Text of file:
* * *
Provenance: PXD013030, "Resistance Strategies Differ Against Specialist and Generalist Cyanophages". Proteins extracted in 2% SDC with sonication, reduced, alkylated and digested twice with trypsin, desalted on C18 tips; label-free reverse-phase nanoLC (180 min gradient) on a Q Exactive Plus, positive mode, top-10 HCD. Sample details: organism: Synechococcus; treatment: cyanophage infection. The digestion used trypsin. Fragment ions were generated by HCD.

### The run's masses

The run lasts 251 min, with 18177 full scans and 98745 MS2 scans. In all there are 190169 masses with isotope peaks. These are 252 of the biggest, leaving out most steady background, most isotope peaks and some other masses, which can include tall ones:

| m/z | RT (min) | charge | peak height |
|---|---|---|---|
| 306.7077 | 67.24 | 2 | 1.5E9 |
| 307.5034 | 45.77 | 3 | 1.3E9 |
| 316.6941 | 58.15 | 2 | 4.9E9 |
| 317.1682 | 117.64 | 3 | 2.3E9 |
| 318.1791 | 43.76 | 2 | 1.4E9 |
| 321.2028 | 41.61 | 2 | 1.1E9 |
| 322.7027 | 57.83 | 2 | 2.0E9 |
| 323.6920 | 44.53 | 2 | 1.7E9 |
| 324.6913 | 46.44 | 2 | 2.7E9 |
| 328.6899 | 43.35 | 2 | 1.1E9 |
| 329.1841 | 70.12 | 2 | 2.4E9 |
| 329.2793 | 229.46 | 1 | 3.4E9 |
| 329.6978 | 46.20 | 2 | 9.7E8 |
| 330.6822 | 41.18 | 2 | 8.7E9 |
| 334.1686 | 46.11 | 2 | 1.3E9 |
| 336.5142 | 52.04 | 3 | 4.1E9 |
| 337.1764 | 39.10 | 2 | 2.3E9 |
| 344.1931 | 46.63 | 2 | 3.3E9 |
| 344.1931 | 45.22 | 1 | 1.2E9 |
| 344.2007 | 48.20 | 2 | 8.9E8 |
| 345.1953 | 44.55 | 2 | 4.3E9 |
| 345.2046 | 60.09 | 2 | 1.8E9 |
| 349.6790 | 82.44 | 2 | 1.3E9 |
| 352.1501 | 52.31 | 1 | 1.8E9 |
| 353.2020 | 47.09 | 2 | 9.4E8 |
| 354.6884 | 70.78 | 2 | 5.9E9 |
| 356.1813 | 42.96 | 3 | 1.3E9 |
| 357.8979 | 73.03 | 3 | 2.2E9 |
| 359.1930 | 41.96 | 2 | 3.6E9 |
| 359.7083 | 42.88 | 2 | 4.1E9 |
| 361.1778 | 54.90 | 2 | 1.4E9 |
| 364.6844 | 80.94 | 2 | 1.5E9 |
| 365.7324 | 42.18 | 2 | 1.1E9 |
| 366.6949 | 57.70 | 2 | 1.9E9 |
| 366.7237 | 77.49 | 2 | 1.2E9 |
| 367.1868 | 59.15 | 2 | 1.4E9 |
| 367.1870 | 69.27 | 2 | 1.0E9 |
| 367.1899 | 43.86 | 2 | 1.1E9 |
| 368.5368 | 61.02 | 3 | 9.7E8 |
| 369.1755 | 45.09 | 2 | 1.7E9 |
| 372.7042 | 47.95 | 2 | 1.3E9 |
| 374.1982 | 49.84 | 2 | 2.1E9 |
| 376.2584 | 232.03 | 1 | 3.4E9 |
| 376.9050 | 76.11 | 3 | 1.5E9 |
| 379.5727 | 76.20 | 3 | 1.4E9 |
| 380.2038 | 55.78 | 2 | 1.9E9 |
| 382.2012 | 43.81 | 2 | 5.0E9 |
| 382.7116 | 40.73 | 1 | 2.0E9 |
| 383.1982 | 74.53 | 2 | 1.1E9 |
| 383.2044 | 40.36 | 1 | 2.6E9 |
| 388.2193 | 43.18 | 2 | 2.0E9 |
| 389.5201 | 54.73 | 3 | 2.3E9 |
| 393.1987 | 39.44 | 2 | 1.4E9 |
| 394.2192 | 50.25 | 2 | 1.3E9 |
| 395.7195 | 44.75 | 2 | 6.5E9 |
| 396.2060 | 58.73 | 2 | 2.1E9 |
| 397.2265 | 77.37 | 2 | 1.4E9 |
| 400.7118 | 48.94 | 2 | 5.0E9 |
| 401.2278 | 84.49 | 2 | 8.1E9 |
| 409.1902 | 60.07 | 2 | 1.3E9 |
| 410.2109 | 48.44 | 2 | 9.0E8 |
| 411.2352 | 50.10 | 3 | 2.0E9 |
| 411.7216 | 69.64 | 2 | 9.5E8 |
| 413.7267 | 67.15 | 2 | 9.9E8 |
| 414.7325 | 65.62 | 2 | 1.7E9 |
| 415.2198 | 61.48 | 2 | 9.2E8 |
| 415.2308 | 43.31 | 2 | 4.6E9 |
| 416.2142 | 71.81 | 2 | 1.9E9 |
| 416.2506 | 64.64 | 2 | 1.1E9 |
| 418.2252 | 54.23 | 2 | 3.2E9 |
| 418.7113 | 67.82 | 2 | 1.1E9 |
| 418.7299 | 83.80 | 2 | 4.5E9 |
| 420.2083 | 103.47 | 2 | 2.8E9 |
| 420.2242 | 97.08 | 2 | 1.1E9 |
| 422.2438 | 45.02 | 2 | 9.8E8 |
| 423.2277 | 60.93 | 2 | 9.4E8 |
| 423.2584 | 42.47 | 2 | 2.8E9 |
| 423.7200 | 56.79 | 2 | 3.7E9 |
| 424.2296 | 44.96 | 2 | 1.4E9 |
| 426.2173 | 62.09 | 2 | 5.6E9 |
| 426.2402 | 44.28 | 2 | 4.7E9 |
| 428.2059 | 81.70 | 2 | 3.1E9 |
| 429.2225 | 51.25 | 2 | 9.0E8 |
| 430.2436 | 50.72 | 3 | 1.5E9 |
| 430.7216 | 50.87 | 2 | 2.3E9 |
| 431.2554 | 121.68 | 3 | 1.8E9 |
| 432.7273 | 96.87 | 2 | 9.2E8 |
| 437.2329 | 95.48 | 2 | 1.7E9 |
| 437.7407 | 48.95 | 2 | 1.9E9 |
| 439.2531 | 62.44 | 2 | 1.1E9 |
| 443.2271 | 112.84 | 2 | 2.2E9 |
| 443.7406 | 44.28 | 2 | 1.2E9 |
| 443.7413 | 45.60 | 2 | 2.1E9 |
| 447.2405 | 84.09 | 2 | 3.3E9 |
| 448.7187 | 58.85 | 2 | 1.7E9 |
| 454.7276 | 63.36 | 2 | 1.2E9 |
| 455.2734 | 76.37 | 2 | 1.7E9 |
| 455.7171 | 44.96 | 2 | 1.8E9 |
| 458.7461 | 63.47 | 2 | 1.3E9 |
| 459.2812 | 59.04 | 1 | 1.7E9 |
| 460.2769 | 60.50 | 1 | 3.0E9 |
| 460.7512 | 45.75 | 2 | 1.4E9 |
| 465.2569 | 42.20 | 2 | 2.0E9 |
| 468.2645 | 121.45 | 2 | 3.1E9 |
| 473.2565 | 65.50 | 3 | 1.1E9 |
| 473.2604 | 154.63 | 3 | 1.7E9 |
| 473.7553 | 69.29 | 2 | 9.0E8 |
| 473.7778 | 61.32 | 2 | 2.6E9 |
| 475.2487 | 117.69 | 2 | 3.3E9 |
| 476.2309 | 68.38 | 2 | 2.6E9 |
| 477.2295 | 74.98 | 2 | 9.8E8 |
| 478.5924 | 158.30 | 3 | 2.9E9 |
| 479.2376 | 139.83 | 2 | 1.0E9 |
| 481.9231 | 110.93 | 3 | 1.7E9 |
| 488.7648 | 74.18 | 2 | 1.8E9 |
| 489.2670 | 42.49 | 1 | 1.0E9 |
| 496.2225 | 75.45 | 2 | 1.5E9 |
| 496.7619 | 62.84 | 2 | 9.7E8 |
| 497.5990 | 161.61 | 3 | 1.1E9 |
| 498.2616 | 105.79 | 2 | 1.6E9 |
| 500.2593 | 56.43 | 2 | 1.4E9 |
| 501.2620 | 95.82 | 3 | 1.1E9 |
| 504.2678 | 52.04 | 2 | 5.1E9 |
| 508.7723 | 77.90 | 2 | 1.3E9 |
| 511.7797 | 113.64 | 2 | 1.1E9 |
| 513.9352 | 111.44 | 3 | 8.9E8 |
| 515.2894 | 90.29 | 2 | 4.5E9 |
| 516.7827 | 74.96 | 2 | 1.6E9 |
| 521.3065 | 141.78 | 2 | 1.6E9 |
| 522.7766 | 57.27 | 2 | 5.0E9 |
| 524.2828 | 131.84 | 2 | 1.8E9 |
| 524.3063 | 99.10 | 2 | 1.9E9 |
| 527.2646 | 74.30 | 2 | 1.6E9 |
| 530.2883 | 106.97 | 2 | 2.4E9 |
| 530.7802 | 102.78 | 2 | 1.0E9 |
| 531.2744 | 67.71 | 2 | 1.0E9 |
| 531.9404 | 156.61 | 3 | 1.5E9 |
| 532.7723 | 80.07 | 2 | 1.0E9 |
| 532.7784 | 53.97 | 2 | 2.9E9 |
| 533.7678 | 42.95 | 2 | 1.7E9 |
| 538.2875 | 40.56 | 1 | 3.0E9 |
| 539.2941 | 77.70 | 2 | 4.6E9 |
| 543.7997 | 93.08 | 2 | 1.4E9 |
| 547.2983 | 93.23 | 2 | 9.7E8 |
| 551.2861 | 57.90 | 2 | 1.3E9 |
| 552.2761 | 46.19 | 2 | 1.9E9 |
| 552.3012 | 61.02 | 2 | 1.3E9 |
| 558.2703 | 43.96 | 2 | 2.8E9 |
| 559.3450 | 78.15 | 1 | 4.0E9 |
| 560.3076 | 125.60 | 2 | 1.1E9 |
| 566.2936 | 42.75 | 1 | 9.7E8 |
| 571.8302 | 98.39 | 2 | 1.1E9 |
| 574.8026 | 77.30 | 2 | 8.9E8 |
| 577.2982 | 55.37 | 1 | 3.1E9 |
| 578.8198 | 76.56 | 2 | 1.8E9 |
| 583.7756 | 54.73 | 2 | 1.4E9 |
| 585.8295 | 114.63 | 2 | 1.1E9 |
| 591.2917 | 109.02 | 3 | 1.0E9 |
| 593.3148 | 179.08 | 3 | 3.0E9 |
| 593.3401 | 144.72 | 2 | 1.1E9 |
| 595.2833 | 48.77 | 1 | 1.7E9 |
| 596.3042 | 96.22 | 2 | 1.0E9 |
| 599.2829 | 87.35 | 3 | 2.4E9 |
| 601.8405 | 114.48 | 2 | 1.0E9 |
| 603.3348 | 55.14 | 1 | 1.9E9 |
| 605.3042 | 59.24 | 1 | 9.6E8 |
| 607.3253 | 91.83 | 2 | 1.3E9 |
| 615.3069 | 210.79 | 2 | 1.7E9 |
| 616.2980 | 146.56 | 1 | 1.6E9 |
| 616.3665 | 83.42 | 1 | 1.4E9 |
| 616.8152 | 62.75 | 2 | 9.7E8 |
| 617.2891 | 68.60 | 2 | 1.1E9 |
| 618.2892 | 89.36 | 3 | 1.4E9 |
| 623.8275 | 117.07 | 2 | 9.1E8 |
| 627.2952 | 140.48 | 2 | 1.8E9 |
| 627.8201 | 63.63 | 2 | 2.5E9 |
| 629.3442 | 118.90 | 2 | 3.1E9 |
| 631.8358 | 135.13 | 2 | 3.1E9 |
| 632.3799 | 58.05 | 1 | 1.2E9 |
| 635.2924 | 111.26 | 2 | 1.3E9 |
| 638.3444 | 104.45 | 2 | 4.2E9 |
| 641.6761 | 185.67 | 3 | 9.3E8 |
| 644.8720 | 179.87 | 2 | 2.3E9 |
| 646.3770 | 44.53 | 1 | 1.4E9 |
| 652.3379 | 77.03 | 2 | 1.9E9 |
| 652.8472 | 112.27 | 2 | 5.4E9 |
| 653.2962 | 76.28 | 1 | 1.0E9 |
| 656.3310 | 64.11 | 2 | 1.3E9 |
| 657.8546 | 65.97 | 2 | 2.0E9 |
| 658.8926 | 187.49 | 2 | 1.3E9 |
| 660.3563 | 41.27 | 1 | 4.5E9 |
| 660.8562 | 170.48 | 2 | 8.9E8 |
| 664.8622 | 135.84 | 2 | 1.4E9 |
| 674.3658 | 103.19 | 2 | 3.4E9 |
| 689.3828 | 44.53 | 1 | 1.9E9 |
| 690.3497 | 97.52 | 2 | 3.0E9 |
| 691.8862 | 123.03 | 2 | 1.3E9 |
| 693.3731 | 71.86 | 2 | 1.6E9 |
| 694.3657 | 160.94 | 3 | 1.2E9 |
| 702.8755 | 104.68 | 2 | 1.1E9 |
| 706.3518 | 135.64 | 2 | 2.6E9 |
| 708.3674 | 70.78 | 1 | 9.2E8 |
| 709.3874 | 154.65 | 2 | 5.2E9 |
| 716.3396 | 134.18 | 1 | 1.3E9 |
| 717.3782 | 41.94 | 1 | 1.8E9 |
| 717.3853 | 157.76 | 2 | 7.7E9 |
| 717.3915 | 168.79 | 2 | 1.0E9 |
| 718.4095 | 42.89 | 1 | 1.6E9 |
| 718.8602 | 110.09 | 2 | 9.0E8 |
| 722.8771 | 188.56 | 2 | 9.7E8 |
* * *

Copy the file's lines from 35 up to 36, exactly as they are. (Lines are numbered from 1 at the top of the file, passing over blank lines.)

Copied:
| 359.7083 | 42.88 | 2 | 4.1E9 |
| 361.1778 | 54.90 | 2 | 1.4E9 |